Amplified mid-latitude planetary waves favour particular regional weather extremes
Screen, James A.
Nature Climate Change
Nature Publishing Group
Reason for embargo
There has been an ostensibly large number of extreme weather events in the Northern Hemisphere mid-latitudes during the past decade . An open question that is critically important for scientists and policy makers is whether any such increase in weather extremes is natural or anthropogenic in origin [2, 3, 4, 5, 6, 7, 8, 9, 10, 11, 12, 13]. One mechanism proposed to explain the increased frequency of extreme weather events is the amplification of mid-latitude atmospheric planetary waves [14, 15, 16, 17]. Disproportionately large warming in the northern polar regions compared with mid-latitudes—and associated weakening of the north–south temperature gradient—may favour larger amplitude planetary waves [14, 15, 16, 17], although observational evidence for this remains inconclusive [18, 19, 20, 21]. A better understanding of the role of planetary waves in causing mid-latitude weather extremes is essential for assessing the potential environmental and socio-economic impacts of future planetary wave changes. Here we show that months of extreme weather over mid-latitudes are commonly accompanied by significantly amplified quasi-stationary mid-tropospheric planetary waves. Conversely, months of near-average weather over mid-latitudes are often accompanied by significantly attenuated waves. Depending on geographical region, certain types of extreme weather (for example, hot, cold, wet, dry) are more strongly related to wave amplitude changes than others. The findings suggest that amplification of quasi-stationary waves preferentially increases the probabilities of heat waves in western North America and central Asia, cold outbreaks in eastern North America, droughts in central North America, Europe and central Asia, and wet spells in western Asia.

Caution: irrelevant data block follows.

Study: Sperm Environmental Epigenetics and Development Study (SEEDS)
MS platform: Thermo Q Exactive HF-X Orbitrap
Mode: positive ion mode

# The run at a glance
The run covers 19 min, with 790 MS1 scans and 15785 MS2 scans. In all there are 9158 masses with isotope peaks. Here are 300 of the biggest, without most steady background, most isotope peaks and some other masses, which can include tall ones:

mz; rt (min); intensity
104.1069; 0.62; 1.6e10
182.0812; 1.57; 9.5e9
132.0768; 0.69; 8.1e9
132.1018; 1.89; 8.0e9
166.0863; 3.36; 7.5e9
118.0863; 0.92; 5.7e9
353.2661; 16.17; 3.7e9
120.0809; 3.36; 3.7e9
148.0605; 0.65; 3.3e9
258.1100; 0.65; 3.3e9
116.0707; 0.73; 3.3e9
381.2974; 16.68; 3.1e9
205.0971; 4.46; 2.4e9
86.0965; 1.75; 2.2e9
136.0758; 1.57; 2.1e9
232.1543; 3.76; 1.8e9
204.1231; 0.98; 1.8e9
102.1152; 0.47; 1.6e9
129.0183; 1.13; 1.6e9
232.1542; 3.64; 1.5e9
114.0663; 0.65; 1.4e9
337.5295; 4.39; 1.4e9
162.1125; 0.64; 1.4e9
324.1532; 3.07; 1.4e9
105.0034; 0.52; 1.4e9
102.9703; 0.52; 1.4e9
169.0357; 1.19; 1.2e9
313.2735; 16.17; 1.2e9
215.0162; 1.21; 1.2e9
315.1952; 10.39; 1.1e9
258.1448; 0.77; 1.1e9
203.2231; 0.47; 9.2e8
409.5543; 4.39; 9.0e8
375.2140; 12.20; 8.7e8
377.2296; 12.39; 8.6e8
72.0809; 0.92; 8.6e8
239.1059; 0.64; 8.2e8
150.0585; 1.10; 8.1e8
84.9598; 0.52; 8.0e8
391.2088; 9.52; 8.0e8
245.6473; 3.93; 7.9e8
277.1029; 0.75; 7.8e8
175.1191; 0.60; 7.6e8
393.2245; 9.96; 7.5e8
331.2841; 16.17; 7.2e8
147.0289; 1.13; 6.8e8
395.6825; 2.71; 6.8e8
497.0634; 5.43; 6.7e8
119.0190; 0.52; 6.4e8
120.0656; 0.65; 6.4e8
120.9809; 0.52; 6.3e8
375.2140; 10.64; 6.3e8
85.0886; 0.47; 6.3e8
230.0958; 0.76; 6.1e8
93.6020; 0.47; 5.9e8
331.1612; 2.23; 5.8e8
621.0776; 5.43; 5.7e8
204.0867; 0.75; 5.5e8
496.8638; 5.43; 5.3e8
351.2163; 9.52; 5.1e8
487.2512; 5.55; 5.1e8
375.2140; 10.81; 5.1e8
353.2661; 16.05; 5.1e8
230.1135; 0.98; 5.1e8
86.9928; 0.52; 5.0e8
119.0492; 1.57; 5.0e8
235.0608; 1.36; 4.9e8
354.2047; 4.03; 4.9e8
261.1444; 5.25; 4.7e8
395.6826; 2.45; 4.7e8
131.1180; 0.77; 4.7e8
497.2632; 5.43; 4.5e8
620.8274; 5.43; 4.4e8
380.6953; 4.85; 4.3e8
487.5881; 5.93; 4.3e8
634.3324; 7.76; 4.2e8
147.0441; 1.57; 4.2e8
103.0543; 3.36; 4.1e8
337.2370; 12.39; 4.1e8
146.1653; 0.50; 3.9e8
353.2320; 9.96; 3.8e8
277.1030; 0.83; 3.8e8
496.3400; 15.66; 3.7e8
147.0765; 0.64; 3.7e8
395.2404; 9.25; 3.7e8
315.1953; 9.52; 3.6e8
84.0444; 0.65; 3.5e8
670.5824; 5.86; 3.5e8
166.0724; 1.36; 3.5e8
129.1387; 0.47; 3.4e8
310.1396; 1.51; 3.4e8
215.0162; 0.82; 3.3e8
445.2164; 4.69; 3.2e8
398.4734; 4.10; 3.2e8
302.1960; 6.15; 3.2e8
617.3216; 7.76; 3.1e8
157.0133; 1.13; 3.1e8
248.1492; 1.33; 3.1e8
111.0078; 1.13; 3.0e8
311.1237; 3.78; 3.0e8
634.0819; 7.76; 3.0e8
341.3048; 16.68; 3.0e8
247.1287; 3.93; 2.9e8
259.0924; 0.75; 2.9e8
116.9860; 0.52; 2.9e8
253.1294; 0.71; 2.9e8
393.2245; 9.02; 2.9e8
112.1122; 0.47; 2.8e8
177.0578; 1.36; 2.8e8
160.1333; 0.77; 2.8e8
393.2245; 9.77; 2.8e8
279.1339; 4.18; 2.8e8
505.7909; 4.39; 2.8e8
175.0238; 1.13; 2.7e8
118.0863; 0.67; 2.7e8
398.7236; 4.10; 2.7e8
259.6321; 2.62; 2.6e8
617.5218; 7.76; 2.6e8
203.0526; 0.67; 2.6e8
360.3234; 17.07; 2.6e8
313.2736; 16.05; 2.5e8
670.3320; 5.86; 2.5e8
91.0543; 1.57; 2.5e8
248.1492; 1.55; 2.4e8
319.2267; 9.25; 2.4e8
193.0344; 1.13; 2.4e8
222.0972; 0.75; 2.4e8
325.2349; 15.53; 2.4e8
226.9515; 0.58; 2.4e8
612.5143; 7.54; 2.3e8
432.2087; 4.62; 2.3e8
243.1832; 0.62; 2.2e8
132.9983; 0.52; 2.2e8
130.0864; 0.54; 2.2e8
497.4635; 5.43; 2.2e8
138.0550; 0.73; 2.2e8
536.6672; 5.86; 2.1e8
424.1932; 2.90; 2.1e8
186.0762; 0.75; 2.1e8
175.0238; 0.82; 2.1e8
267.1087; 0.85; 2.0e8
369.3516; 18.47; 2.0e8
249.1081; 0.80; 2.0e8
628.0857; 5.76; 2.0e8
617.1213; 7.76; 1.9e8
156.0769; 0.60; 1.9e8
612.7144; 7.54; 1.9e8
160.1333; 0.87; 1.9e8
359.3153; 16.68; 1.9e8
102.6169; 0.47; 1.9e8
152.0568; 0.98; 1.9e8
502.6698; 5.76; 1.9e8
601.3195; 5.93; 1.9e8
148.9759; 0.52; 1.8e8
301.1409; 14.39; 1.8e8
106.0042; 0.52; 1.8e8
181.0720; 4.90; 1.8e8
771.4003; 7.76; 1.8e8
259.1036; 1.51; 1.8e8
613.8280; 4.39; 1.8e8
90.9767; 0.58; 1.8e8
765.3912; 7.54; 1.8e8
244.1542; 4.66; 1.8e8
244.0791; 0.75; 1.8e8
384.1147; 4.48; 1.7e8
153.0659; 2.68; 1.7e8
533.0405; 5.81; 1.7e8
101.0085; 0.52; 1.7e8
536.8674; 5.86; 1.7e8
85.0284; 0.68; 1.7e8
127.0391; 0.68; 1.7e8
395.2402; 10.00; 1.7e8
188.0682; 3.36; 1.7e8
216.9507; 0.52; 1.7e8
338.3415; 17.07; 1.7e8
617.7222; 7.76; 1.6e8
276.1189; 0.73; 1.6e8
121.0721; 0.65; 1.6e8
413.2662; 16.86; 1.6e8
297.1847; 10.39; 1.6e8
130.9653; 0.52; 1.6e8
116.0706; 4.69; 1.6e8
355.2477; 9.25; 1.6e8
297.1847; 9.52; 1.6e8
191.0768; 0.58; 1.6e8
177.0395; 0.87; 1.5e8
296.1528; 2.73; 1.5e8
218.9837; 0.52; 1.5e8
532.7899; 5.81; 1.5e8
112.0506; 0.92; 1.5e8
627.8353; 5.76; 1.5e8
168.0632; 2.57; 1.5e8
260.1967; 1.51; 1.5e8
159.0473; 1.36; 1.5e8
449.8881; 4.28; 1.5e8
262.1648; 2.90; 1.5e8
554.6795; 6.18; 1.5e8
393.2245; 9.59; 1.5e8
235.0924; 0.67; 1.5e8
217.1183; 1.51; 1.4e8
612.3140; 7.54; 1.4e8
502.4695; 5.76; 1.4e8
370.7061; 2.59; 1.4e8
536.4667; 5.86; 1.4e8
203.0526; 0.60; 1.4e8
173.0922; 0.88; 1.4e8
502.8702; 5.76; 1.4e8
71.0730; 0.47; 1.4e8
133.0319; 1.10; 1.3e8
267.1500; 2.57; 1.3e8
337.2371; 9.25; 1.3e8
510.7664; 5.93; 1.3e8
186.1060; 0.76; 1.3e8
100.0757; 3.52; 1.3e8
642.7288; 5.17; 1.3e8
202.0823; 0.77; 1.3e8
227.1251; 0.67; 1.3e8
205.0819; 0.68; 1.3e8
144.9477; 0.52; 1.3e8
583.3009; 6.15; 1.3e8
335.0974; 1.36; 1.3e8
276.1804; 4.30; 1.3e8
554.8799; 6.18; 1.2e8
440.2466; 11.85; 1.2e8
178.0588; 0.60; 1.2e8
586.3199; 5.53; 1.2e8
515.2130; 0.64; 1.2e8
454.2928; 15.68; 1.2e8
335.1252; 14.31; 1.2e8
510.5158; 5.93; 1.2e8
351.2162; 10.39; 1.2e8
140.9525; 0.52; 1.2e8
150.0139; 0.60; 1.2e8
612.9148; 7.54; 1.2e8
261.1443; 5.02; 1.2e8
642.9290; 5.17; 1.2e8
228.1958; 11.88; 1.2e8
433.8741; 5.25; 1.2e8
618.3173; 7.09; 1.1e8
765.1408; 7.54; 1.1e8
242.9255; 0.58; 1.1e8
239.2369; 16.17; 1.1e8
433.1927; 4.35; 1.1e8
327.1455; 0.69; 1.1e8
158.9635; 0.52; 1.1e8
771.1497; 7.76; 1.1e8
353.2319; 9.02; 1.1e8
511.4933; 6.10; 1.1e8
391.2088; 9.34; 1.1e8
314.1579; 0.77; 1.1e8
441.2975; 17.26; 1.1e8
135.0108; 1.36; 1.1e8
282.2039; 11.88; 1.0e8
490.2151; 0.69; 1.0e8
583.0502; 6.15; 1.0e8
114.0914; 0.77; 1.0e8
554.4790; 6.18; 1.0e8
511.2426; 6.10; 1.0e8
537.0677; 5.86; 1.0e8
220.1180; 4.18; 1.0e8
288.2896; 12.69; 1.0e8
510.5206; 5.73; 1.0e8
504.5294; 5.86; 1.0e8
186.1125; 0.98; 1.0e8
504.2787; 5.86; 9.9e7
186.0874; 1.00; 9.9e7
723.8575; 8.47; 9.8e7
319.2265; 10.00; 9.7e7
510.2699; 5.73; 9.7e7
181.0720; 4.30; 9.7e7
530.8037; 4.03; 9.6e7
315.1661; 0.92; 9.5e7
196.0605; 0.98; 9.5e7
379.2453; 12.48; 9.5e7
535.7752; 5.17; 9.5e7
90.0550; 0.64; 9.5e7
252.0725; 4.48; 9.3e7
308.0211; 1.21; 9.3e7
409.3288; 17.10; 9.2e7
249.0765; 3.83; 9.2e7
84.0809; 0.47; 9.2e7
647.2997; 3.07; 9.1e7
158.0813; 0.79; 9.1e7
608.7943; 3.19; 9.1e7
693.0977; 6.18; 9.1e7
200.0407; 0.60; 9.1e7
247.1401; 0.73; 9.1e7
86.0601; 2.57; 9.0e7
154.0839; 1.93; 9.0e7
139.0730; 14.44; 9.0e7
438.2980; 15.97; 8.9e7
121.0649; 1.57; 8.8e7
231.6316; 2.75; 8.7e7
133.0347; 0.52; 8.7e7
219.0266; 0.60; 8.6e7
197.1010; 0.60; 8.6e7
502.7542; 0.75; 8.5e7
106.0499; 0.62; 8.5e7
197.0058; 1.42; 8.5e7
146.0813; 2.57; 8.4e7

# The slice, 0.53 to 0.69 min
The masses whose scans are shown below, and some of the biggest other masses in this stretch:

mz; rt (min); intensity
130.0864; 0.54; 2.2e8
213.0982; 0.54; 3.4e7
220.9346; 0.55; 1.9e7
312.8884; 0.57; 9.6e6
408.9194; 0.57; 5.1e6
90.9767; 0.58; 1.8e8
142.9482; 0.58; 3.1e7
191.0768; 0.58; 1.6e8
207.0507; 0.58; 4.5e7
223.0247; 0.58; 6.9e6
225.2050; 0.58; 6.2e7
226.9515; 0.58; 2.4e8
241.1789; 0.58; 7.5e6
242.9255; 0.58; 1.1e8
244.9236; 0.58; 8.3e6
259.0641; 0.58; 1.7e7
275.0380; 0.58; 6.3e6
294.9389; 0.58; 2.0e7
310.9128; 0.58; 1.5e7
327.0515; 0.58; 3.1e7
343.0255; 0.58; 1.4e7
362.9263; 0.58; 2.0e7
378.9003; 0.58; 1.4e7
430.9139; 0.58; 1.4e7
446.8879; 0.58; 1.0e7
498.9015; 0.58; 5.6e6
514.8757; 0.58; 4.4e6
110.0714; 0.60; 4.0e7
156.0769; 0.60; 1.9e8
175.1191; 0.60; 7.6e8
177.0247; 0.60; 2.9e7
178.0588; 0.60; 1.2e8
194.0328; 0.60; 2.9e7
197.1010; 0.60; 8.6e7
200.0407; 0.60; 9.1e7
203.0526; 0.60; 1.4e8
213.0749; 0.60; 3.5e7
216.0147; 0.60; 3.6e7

Natural Environment Research Council (NERC)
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